“Our Chairman’s in Switzerland, our President’s in Japan, and our Senior V.P. for Fiscal Accountability who actually makes these decisions is now finishing up the back nine,” Joe disclosed. “But tell you what — I can float this in an upcoming meeting, perhaps first Tuesday after next. Maybe we’ll circulate a memo, talk to several managers, contact our outside consulting firm, work up a focus group. If our sales people seem willing to get behind the idea, we can start by testing a few samples in one or two states. Sound okay to you?”

“Sure, Joe, sure. Anything you say.”

Three weeks later, I placed several calls to the Acme Liquidation Service, but my calls were not returned. On the fifth try, however, I managed to get hold of the temporary new assistant to Joe A. Moe’s personal secretary, who herself had recently returned from vacation, and who went on to explain that Mr. Moe was now tied up with a major new project and couldn’t be disturbed. Seems Acme’s market research department had confirmed a fact that many at the company had long suspected: books involving Ann Coulter, fat-free French pastry, and guides to fixing your own I-Pad were all proving to be runaway best sellers. So the good folks at Acme came up with a plan. They decided to contact a top publisher in New York, and within 24 hours, put together the deal to end all deals: a book featuring Ann Coulter’s favorite recipes for fat-free French pastry — as told to her I-Pad repairman. The hardcover version was due to come out first, followed by paperback, an E-book, and a laser disc continuity program. The pre-publicity launch alone was going to be considerable…and that meant that Joe A. Moe was simply too busy to talk.

Not one to easily be defeated, however, I devised a counter plan. I got back on the phone with Joe A. Moe’s temporary new assistant, and, as an incentive “call-to-action” to get him to take all of the gold in Ft. Knox off my hands, I offered to throw in all of the tea in China to go with it. This must have gotten Joe A. Moe’s attention, because three weeks later, his personal secretary actually phoned back, intrigued with my idea. And so she suggested that I have a talk with their New Manager of New Product Development, who, it turned out, had recently been promoted — no longer working as the attendant who first took my call.

Acme’s New Manager of New Product Development didn’t prove to be of much more help, however. In fact, she seemed to have been inculcated into Acme’s corporate culture all too well. Before agreeing to take all the tea in China off my hands, Acme’s New Manager of New Product Development insisted that I first provide her with all the tea in China’s comprehensive sales history, to be backed up by at least five years of quarterly earnings reports and profit and loss statements. And she stood adamantly against testing anything but the standard green-leaf and Earl Grey varieties, in that she strongly suspected these would have the best chance to appeal to the widest potential consumer demographic base. She ended the conversation by strongly suggesting that if I was looking to receive an immediate decision from Acme, that I needed to immediately FedEx all original samples to her attention.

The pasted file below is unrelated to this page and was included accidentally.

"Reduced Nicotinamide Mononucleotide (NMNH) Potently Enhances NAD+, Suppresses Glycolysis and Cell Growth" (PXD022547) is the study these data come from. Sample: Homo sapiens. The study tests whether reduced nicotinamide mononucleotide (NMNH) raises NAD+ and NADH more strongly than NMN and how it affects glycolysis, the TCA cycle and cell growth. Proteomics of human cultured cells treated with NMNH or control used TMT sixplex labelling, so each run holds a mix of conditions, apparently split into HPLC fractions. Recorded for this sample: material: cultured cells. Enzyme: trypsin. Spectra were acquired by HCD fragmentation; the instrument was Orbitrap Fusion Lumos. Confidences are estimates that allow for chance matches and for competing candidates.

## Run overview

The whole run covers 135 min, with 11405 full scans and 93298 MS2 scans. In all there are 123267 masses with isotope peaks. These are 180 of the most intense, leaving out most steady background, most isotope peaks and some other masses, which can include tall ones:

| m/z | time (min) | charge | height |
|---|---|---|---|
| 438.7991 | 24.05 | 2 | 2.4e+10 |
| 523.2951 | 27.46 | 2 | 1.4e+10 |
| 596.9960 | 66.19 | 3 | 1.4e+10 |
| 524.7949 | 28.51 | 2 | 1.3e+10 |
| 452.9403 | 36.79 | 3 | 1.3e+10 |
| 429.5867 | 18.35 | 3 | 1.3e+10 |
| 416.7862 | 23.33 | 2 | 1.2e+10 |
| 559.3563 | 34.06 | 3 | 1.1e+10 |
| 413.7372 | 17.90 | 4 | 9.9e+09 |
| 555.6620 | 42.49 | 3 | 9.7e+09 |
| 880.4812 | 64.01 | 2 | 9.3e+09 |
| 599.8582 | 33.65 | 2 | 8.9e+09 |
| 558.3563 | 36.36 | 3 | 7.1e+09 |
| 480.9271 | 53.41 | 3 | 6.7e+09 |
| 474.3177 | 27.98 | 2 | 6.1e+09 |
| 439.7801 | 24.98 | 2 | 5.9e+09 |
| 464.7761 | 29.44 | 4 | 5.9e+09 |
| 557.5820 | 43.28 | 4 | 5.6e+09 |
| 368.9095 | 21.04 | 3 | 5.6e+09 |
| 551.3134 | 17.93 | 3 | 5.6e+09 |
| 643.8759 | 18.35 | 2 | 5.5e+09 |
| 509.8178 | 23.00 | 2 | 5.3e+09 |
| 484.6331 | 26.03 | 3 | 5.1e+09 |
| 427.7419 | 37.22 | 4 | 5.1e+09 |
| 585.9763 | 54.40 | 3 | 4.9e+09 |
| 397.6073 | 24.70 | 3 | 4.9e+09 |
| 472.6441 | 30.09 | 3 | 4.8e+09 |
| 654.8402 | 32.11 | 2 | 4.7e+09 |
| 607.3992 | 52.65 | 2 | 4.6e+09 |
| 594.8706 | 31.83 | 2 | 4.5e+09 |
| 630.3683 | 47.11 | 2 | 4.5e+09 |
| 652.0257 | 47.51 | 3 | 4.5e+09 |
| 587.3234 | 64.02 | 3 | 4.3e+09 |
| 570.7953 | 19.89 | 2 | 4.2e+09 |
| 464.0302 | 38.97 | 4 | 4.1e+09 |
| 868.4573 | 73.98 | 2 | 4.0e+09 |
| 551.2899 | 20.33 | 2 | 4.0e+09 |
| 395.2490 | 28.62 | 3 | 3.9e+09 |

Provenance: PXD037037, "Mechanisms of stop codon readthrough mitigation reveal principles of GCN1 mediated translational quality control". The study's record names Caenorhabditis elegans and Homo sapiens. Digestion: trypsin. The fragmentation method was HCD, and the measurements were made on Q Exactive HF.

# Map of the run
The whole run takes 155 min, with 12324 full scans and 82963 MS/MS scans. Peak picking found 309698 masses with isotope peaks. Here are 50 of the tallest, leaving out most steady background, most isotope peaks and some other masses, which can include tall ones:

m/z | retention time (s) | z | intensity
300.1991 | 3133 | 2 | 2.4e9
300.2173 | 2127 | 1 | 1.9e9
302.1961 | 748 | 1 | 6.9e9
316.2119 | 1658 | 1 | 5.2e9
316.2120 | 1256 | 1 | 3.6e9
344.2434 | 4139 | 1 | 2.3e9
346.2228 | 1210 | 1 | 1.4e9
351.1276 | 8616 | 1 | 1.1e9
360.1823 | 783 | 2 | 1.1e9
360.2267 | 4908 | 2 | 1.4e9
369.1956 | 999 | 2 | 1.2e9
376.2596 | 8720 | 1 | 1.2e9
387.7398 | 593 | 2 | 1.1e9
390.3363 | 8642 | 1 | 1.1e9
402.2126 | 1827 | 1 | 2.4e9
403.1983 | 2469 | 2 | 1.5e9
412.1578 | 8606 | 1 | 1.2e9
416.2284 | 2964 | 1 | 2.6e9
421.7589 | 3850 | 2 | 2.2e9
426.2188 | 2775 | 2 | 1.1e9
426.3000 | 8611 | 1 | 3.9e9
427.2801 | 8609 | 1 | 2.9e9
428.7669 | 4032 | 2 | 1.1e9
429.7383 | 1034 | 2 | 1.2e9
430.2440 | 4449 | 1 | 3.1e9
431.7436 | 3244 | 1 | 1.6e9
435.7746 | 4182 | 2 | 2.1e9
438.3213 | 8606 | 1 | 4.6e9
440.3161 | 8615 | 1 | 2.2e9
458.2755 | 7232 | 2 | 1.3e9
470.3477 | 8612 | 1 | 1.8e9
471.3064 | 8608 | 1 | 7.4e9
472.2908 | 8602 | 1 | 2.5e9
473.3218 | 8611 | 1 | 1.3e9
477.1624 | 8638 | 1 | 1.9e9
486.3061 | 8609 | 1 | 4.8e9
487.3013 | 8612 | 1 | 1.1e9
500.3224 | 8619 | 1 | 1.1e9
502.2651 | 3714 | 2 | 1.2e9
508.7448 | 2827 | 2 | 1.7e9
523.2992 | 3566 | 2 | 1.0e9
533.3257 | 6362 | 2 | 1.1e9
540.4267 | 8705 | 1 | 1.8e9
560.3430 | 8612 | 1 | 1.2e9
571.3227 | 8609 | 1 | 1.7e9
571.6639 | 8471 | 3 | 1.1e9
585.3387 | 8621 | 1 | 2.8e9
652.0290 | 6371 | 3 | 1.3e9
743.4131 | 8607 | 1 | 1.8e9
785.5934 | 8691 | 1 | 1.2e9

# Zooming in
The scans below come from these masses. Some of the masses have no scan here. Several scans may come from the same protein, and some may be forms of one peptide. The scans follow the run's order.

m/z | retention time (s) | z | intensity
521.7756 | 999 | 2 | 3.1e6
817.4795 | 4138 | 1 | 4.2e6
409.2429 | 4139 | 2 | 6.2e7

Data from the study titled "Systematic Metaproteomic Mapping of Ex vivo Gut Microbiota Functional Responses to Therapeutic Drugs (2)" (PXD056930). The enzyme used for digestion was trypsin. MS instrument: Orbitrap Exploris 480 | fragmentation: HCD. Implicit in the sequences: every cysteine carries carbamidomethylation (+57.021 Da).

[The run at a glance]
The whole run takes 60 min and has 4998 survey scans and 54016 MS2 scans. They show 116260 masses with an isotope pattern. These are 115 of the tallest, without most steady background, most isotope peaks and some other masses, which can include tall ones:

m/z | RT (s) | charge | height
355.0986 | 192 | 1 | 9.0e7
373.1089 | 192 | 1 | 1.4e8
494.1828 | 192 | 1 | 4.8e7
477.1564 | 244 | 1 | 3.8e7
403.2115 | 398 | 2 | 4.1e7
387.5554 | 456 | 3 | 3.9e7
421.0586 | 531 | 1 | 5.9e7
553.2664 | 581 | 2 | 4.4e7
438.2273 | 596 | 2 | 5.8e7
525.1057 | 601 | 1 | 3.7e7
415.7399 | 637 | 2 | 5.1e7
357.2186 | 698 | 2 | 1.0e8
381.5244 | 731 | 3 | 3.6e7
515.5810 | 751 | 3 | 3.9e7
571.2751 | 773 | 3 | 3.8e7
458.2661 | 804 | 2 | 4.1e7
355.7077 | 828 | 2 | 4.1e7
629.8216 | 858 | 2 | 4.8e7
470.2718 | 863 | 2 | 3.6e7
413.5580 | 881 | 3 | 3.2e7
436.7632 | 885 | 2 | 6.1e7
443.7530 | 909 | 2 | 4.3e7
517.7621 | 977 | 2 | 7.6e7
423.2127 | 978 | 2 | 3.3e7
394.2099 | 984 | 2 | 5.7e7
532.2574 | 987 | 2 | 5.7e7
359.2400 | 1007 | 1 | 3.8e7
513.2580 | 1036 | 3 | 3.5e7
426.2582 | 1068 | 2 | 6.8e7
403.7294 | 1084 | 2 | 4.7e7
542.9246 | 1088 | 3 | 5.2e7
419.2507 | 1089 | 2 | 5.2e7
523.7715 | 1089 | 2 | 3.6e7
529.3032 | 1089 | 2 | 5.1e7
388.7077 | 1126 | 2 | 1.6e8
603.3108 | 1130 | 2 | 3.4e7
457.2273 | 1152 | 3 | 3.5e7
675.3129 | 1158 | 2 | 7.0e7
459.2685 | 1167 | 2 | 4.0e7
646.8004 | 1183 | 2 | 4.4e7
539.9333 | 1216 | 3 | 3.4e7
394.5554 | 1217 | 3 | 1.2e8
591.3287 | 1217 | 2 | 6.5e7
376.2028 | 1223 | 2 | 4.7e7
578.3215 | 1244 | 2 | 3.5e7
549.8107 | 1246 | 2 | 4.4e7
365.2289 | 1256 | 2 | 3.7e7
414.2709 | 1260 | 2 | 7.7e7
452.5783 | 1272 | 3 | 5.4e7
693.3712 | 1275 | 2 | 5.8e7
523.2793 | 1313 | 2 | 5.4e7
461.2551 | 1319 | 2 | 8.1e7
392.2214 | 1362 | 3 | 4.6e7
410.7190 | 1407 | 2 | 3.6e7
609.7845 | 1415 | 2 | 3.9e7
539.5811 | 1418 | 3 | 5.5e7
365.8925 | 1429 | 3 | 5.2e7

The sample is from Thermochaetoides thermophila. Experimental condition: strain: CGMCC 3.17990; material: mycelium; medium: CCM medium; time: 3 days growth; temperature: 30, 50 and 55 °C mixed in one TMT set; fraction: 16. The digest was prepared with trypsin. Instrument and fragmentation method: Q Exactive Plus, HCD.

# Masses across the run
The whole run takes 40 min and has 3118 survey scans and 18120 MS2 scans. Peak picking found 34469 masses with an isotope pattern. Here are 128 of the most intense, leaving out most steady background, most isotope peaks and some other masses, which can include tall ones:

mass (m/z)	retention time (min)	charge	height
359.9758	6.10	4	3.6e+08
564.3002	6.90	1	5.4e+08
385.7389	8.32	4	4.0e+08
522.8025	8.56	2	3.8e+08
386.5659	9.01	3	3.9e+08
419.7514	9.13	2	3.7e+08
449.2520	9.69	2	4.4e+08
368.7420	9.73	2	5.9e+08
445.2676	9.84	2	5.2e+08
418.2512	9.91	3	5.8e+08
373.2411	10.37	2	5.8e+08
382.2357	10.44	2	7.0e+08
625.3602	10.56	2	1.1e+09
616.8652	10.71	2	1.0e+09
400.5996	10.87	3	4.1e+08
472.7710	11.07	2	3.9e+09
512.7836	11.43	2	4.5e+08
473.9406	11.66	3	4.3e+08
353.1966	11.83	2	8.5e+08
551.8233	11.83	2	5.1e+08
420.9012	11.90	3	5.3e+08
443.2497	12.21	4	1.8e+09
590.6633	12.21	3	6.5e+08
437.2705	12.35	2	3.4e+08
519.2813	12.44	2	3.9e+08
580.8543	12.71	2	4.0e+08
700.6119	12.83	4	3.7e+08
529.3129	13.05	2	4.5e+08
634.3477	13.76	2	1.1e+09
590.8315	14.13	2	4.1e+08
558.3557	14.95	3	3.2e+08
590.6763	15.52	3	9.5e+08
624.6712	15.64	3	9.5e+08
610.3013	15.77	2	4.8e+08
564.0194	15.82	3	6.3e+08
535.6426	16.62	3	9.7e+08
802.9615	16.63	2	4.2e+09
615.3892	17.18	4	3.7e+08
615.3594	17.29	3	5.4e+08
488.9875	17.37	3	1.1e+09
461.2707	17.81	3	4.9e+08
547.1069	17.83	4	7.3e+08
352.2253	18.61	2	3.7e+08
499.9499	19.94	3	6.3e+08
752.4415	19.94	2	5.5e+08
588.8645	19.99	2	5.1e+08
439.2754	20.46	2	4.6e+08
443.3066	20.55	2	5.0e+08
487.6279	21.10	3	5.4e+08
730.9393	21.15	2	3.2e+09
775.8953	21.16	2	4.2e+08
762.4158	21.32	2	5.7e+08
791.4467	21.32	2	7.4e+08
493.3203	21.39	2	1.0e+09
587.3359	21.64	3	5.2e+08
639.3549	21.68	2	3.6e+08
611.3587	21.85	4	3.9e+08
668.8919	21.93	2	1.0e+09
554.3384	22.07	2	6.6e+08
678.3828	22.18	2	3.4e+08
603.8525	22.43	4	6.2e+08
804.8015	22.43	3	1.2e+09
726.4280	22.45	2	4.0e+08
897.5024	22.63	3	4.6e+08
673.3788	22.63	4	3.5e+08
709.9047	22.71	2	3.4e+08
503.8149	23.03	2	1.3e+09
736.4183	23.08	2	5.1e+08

Needless to say, Acme’s New Manager of New Product Development has since gone on to receive several promotions, but has yet to get back to me. After following up with her own new temporary assistant on several occasions, I was told the company’s review process would soon be drawing to a close, and that I should expect to be hearing back from their review committee any month now. There was just that slight matter of needing additional samples of the tea, since for some mysterious reason, all of the original samples I took pains to ensure were Fed-exed overnight had been misplaced. Oh yes, and as for Joe A. Moe and my initial query with regard to his interest in acquiring all of that nettlesome gold, well, I’m sure you pretty much guessed it…

Joe A. Moe, Acme’s New Worldwide President for New Worldwide Acquisitions, never did call me back.